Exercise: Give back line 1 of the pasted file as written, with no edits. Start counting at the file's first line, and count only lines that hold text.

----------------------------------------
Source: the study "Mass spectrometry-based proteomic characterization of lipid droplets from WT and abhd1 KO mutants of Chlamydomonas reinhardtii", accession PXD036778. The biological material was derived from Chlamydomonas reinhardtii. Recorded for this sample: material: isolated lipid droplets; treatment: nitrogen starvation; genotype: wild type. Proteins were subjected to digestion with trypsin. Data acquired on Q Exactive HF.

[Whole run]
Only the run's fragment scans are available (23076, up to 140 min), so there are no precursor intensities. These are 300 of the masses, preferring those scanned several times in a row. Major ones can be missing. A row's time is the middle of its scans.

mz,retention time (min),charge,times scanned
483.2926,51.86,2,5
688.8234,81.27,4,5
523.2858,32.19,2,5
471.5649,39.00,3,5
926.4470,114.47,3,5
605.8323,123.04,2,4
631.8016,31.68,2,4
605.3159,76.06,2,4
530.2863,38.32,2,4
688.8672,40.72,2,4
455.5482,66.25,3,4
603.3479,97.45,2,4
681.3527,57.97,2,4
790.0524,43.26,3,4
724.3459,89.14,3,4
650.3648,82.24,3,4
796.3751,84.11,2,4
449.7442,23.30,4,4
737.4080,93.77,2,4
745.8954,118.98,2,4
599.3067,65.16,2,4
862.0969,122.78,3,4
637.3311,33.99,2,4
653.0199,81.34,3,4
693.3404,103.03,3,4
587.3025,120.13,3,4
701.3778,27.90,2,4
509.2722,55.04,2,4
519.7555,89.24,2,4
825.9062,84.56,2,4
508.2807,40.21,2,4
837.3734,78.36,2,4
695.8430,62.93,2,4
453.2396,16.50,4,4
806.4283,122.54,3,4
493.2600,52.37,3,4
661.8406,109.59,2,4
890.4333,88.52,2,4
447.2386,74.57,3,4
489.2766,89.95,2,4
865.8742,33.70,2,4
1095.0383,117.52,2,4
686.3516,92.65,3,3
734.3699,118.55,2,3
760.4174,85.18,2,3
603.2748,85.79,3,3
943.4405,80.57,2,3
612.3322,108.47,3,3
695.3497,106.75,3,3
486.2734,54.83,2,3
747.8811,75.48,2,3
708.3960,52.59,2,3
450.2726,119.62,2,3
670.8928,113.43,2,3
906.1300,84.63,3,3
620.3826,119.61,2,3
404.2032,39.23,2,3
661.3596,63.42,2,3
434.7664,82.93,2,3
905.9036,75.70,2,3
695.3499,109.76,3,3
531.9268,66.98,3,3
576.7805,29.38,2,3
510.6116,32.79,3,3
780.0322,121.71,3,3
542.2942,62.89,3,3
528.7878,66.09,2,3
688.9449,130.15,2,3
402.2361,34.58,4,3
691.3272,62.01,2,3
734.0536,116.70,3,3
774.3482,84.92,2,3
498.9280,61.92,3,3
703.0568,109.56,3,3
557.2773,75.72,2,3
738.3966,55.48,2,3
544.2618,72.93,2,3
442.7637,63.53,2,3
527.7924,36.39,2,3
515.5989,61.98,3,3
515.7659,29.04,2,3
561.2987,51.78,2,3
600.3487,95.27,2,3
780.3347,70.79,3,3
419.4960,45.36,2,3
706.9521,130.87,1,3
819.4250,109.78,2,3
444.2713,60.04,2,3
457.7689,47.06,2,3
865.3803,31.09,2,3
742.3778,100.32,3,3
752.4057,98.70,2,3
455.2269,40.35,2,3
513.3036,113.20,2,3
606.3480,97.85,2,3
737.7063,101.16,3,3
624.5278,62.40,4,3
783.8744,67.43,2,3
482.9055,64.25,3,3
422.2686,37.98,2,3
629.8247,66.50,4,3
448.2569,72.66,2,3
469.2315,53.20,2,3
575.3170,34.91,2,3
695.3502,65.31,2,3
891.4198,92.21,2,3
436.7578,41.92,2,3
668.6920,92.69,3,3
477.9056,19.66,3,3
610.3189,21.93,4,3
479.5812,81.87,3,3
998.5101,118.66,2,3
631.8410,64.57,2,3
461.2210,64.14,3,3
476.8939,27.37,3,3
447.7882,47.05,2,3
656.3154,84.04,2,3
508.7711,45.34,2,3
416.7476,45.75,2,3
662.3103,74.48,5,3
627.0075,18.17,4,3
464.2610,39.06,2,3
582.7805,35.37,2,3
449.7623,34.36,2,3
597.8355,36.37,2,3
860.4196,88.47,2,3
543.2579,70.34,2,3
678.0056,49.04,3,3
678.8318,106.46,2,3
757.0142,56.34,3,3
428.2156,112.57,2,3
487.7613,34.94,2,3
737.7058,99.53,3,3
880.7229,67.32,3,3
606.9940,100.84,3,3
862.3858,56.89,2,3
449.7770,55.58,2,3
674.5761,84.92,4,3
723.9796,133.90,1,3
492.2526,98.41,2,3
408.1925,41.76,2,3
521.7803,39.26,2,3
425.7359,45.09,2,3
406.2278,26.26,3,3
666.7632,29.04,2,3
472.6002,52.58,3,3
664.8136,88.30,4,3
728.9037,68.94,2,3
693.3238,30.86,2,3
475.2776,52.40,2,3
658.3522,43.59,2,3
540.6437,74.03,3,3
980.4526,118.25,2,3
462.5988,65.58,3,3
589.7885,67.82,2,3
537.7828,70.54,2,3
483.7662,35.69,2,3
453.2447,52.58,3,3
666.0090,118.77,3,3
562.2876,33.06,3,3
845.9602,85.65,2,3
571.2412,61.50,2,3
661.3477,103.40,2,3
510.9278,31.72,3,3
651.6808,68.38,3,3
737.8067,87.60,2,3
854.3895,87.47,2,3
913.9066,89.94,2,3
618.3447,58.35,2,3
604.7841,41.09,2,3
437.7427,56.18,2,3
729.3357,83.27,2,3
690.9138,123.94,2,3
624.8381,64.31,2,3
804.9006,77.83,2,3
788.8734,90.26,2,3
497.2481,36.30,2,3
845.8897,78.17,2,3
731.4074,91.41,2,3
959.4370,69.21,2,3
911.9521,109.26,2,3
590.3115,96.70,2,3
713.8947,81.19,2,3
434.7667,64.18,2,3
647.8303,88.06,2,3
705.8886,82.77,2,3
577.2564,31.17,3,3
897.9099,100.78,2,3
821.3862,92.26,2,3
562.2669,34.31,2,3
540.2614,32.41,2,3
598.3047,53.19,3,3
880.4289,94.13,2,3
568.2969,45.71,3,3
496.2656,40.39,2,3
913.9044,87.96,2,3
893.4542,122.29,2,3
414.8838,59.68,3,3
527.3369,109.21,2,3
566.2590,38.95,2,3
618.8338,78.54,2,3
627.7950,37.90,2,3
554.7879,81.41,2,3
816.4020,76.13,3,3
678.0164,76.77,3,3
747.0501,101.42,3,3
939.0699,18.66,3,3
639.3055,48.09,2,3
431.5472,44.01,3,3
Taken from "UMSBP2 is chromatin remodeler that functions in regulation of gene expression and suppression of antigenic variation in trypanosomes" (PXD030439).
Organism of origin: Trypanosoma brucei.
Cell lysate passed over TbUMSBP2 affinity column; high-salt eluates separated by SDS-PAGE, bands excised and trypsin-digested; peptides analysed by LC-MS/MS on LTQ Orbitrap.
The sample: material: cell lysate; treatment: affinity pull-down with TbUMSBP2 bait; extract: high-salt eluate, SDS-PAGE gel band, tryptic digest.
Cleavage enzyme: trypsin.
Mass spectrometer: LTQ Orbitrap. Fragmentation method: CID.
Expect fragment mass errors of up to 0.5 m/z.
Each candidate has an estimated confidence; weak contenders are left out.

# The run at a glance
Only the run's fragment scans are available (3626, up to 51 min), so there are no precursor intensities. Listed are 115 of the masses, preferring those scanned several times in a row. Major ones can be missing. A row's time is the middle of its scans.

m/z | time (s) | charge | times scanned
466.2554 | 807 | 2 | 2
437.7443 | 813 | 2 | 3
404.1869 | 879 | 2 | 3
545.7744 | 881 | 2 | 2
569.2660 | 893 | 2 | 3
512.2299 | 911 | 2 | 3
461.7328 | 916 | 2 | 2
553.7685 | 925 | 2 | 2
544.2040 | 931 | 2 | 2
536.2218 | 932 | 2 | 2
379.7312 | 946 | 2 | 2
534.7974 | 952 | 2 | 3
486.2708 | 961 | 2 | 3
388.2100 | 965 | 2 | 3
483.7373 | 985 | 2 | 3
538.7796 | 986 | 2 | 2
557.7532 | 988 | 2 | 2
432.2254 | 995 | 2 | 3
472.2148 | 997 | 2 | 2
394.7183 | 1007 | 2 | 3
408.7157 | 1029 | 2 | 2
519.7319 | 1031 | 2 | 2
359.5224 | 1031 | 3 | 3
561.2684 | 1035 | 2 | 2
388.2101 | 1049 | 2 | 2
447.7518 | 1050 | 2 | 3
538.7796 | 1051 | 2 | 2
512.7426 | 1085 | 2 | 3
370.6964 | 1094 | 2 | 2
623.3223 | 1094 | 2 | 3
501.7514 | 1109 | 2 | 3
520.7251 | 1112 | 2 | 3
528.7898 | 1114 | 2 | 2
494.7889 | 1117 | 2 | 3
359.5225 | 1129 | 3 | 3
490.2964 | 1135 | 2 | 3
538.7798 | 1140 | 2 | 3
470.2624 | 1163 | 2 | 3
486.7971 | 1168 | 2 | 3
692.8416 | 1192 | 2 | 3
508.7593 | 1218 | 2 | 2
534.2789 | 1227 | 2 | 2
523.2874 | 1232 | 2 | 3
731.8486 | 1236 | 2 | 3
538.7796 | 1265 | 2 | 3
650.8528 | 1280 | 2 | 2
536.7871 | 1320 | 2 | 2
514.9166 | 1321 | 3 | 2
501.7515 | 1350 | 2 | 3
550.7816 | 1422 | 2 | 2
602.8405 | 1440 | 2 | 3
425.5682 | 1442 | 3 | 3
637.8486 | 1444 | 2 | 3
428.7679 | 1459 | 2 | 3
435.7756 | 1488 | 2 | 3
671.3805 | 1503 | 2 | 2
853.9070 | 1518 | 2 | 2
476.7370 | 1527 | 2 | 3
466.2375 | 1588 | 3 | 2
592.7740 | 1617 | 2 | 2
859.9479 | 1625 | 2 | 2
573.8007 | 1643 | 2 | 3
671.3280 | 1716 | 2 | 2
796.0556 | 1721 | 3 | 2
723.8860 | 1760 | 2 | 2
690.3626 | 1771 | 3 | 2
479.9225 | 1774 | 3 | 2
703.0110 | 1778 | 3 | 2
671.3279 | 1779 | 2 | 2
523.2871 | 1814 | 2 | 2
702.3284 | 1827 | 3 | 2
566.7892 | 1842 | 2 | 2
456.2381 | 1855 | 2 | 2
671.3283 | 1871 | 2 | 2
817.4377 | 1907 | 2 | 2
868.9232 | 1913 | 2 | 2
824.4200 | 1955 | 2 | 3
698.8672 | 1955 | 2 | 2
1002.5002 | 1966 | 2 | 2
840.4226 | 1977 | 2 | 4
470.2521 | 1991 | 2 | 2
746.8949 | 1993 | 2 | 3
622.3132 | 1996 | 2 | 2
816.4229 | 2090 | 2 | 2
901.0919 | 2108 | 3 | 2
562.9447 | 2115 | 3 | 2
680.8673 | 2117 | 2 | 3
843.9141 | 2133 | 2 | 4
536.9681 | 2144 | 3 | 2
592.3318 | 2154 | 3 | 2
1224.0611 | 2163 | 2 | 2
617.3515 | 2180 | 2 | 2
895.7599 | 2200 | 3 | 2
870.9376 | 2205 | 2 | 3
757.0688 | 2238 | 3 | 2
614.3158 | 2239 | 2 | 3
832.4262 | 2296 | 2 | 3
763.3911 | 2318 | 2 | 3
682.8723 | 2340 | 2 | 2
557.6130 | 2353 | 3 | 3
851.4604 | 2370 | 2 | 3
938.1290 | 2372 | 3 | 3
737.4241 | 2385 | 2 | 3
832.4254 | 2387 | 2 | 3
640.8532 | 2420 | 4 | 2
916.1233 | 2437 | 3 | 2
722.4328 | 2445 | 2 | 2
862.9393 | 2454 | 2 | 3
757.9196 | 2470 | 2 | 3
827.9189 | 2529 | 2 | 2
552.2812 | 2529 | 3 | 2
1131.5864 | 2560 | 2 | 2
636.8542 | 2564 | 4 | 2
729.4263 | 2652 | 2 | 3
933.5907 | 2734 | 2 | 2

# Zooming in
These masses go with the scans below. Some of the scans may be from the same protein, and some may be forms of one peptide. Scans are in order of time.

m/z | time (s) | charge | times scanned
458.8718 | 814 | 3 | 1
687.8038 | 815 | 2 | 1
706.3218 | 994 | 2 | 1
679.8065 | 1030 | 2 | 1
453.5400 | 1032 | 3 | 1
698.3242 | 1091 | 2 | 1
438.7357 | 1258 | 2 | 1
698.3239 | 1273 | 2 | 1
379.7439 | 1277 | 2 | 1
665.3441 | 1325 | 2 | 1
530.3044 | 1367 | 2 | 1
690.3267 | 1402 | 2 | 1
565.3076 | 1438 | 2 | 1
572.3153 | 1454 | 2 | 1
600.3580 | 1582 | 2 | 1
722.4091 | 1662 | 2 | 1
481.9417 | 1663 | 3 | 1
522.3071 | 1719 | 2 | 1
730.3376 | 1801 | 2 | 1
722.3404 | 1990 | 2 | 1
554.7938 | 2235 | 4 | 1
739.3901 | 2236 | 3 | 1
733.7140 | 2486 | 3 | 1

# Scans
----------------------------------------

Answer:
Source: the study "Mass spectrometry-based proteomic characterization of lipid droplets from WT and abhd1 KO mutants of Chlamydomonas reinhardtii", accession PXD036778. The biological material was derived from Chlamydomonas reinhardtii. Recorded for this sample: material: isolated lipid droplets; treatment: nitrogen starvation; genotype: wild type. Proteins were subjected to digestion with trypsin. Data acquired on Q Exactive HF.